Rare and Collectable: OUT OF PRINT
Who's that girl? Tilda Swinton channels her inner drag queen for transgender magazine
She's often snapped fresh-faced, without a scrap of make-up.
So after a drag queen makeover British actress Tilda Swinton is barely recognisable on the cover of Candy Magazine.
Celebrating 'transvestism, transexuality, cross dressing and androgyny, in all its manifestations' the publication features the 51-year-old sporting eyelash extensions, lashings of eyeliner and fake nails.
Spanish photographer Xevi Muntane,who has worked with some of the most glamourous women in the world including Diane Kruger, Kylie Minogue and Milla Jovovich, was recruited to shoot the spread.
Meanwhile Jerry Stafford styled the 'Extra Extravagance' feature. He has previously worked with Swinton on projects for W Magazine, L'Officiel Hommes Paris Magazine, Dazed & Confused and BlackBook Magazine.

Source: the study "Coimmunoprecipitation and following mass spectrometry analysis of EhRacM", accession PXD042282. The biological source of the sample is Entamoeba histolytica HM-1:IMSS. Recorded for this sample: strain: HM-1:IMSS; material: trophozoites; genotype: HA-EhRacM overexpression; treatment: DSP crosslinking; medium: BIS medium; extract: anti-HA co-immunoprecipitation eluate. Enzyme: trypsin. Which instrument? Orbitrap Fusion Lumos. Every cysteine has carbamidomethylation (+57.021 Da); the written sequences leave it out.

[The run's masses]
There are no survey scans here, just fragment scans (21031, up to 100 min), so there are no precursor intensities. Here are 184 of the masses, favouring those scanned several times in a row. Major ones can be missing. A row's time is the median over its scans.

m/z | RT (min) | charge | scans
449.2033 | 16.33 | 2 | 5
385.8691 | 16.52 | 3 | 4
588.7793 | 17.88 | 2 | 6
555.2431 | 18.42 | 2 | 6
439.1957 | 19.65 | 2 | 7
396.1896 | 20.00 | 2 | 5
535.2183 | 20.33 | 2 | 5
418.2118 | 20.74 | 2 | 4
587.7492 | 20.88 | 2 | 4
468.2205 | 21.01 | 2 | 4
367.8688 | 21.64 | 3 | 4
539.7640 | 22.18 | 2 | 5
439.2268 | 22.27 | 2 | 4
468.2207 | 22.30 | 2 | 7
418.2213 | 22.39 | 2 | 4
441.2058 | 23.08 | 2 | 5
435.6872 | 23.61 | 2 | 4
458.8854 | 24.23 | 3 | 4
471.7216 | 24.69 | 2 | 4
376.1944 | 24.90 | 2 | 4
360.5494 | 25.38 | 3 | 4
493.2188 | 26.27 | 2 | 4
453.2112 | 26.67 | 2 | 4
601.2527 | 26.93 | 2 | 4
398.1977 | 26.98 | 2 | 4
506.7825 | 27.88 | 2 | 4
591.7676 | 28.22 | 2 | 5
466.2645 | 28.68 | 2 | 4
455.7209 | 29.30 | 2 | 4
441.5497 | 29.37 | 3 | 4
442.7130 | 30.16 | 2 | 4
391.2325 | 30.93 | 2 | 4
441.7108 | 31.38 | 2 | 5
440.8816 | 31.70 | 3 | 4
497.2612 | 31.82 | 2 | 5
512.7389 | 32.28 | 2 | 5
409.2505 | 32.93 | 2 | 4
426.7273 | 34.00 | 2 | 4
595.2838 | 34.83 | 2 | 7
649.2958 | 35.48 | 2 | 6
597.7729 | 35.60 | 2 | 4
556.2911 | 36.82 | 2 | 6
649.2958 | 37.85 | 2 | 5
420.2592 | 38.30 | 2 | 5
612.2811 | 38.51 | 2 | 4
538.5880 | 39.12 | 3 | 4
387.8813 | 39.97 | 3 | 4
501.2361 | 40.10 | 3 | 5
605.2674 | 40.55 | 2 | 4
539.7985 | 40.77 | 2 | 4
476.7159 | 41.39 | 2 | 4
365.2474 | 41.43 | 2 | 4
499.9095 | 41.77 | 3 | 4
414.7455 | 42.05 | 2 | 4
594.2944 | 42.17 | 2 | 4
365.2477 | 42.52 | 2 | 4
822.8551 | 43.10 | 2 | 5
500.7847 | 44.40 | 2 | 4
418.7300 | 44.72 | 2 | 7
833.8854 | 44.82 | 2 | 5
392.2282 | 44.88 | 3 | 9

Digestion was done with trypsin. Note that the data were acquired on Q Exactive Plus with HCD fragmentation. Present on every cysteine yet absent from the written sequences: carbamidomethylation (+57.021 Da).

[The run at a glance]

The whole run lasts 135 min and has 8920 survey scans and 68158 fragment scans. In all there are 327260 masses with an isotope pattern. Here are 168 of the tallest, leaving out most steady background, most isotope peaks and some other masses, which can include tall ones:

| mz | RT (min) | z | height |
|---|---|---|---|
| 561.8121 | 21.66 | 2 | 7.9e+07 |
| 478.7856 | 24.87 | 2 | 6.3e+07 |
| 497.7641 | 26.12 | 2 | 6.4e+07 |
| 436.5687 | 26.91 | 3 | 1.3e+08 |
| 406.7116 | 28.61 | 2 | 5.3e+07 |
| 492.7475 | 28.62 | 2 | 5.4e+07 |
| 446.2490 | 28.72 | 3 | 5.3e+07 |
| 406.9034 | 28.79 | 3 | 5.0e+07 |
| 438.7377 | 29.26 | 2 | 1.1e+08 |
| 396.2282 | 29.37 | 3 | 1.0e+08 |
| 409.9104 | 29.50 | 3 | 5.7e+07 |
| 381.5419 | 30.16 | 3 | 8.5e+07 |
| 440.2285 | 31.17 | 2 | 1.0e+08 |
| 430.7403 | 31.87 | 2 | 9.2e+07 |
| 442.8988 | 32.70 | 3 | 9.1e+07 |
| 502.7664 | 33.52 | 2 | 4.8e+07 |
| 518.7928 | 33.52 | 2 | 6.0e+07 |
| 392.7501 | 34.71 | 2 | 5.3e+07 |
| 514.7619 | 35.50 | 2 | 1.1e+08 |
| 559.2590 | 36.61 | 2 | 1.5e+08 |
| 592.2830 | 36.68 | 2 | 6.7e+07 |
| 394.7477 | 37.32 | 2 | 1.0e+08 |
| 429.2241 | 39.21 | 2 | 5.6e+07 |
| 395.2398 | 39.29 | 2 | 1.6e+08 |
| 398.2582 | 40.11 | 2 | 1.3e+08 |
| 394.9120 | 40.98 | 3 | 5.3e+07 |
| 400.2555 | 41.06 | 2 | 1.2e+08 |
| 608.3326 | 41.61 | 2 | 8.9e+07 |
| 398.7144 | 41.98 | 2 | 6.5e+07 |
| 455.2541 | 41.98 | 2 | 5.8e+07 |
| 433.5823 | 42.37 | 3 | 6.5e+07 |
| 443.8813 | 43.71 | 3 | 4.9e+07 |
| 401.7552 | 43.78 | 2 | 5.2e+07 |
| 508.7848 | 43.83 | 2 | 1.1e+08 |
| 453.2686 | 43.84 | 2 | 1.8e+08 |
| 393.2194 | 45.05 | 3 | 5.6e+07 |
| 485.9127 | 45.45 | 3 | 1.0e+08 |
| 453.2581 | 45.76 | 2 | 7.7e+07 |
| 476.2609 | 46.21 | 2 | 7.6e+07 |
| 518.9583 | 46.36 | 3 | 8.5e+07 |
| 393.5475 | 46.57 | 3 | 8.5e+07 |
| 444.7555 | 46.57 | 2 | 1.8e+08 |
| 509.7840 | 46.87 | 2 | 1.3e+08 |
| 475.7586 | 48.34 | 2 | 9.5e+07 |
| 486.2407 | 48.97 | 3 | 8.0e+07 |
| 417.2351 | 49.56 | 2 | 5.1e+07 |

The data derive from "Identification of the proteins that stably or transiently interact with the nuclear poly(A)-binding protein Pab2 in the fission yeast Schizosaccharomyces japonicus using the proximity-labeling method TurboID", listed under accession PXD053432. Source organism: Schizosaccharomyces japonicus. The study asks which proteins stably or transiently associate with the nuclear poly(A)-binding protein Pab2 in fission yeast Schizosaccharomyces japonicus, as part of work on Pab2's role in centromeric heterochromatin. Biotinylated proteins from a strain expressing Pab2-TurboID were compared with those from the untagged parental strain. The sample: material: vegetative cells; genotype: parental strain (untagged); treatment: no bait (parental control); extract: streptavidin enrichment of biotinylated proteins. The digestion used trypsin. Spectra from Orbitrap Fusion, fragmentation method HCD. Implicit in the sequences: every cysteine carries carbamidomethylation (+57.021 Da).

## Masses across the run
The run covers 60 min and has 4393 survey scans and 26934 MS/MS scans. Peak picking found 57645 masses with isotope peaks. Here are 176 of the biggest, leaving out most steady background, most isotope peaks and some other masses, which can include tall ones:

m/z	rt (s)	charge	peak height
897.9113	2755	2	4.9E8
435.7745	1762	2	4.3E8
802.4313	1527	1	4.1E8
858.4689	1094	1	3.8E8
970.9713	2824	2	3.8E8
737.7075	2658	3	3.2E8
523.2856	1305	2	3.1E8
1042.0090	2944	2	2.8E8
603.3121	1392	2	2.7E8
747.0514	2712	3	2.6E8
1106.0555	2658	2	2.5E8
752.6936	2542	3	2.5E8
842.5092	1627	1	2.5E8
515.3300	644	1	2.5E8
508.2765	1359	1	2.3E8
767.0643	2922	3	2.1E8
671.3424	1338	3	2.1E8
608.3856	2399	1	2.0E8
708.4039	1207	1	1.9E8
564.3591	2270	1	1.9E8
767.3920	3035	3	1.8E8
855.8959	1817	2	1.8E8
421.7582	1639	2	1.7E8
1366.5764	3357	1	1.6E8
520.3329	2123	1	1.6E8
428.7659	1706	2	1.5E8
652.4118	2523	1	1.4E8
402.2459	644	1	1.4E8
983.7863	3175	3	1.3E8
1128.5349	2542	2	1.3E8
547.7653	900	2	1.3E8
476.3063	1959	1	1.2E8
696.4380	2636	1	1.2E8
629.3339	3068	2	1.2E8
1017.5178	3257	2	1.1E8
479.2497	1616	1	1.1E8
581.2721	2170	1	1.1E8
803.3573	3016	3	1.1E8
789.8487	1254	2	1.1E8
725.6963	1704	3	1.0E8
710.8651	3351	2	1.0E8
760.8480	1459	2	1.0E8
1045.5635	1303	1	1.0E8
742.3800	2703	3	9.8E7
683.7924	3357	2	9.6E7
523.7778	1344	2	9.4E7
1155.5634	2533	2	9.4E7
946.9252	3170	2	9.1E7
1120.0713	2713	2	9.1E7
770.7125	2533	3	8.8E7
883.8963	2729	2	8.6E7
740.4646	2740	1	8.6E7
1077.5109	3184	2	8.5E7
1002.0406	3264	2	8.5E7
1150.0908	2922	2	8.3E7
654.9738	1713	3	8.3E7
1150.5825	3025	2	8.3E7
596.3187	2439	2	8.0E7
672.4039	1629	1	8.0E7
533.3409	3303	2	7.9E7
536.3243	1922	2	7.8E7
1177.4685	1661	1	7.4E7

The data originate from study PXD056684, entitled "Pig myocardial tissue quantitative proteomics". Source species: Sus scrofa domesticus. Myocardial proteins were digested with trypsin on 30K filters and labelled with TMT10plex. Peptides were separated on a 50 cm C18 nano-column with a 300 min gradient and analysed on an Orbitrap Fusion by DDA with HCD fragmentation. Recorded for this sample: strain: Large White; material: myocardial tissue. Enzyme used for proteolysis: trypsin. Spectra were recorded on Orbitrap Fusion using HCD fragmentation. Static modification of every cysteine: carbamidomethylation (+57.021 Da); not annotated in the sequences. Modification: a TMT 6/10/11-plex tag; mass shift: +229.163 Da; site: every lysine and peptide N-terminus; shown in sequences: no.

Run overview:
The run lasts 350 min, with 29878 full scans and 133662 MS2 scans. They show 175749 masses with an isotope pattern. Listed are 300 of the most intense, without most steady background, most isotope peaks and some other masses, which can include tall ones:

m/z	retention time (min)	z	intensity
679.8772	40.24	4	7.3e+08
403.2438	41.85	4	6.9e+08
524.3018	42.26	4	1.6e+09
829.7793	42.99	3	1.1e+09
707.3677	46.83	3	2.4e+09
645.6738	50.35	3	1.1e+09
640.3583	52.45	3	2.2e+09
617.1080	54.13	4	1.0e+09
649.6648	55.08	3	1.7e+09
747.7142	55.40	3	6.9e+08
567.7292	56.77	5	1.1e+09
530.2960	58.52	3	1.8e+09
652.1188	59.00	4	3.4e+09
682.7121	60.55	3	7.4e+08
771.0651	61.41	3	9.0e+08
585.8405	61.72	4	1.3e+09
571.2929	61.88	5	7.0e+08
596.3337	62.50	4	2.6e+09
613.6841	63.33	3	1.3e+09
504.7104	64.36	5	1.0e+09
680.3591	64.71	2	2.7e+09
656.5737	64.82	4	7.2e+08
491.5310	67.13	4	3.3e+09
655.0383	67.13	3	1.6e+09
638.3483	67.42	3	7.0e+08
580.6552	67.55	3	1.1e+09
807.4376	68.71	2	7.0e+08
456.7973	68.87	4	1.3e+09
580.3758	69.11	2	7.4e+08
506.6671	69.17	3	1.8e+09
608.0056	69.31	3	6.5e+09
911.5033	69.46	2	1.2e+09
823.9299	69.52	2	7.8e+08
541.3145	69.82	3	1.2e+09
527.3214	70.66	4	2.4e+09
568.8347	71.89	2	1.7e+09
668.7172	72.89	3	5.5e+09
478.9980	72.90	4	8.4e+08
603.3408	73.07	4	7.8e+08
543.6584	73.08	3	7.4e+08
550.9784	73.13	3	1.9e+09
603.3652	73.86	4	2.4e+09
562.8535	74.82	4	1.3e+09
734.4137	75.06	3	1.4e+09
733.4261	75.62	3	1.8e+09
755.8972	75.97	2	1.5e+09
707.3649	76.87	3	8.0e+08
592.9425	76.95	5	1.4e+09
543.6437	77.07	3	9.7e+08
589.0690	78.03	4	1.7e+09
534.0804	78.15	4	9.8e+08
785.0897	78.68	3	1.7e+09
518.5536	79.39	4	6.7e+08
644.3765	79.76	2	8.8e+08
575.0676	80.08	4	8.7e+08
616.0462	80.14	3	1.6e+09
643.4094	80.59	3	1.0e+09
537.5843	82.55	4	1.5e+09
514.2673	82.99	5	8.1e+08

On the cover Swinton strikes a confident pose wearing a long and curly auburn wig and a theatrical burnished gold couture gown specially created by Antony Price.
The London-based fashion designer, who is best known for evening wear and suits, has collaborated with a number of musical performers, including David Bowie, Steve Strange, and Duran Duran.
Launched in 2009, this is the fourth time Candy Magazine, billed as 'the first transversal fashion magazine,' has been published.
Past issues have featured James Franco and Chloe Sevigny in drag. Terry Richardson shot Franco with his hair slicked back, wearing blue eyeshadow and thick scarlet lipstick.
Also included in the latest edition is a male pregnancy editorial photographed by Steven Klein, and drag superstars captured by David Armstrong.
Over the years, Swinton has worked her androgynous style, appearing on the red carpet wearing either sophisticated gowns or tailored men’s suits.
Describing her style influences as David Bowie and her father, Sir John Swinton, she told W Magazine last year: 'From childhood, I remember more about his black patent, gold livery, scarlet-striped legs, and medal ribbons than I do of my mother’s evening dresses.
'I would rather be handsome, as he is, for an hour than pretty for a week.'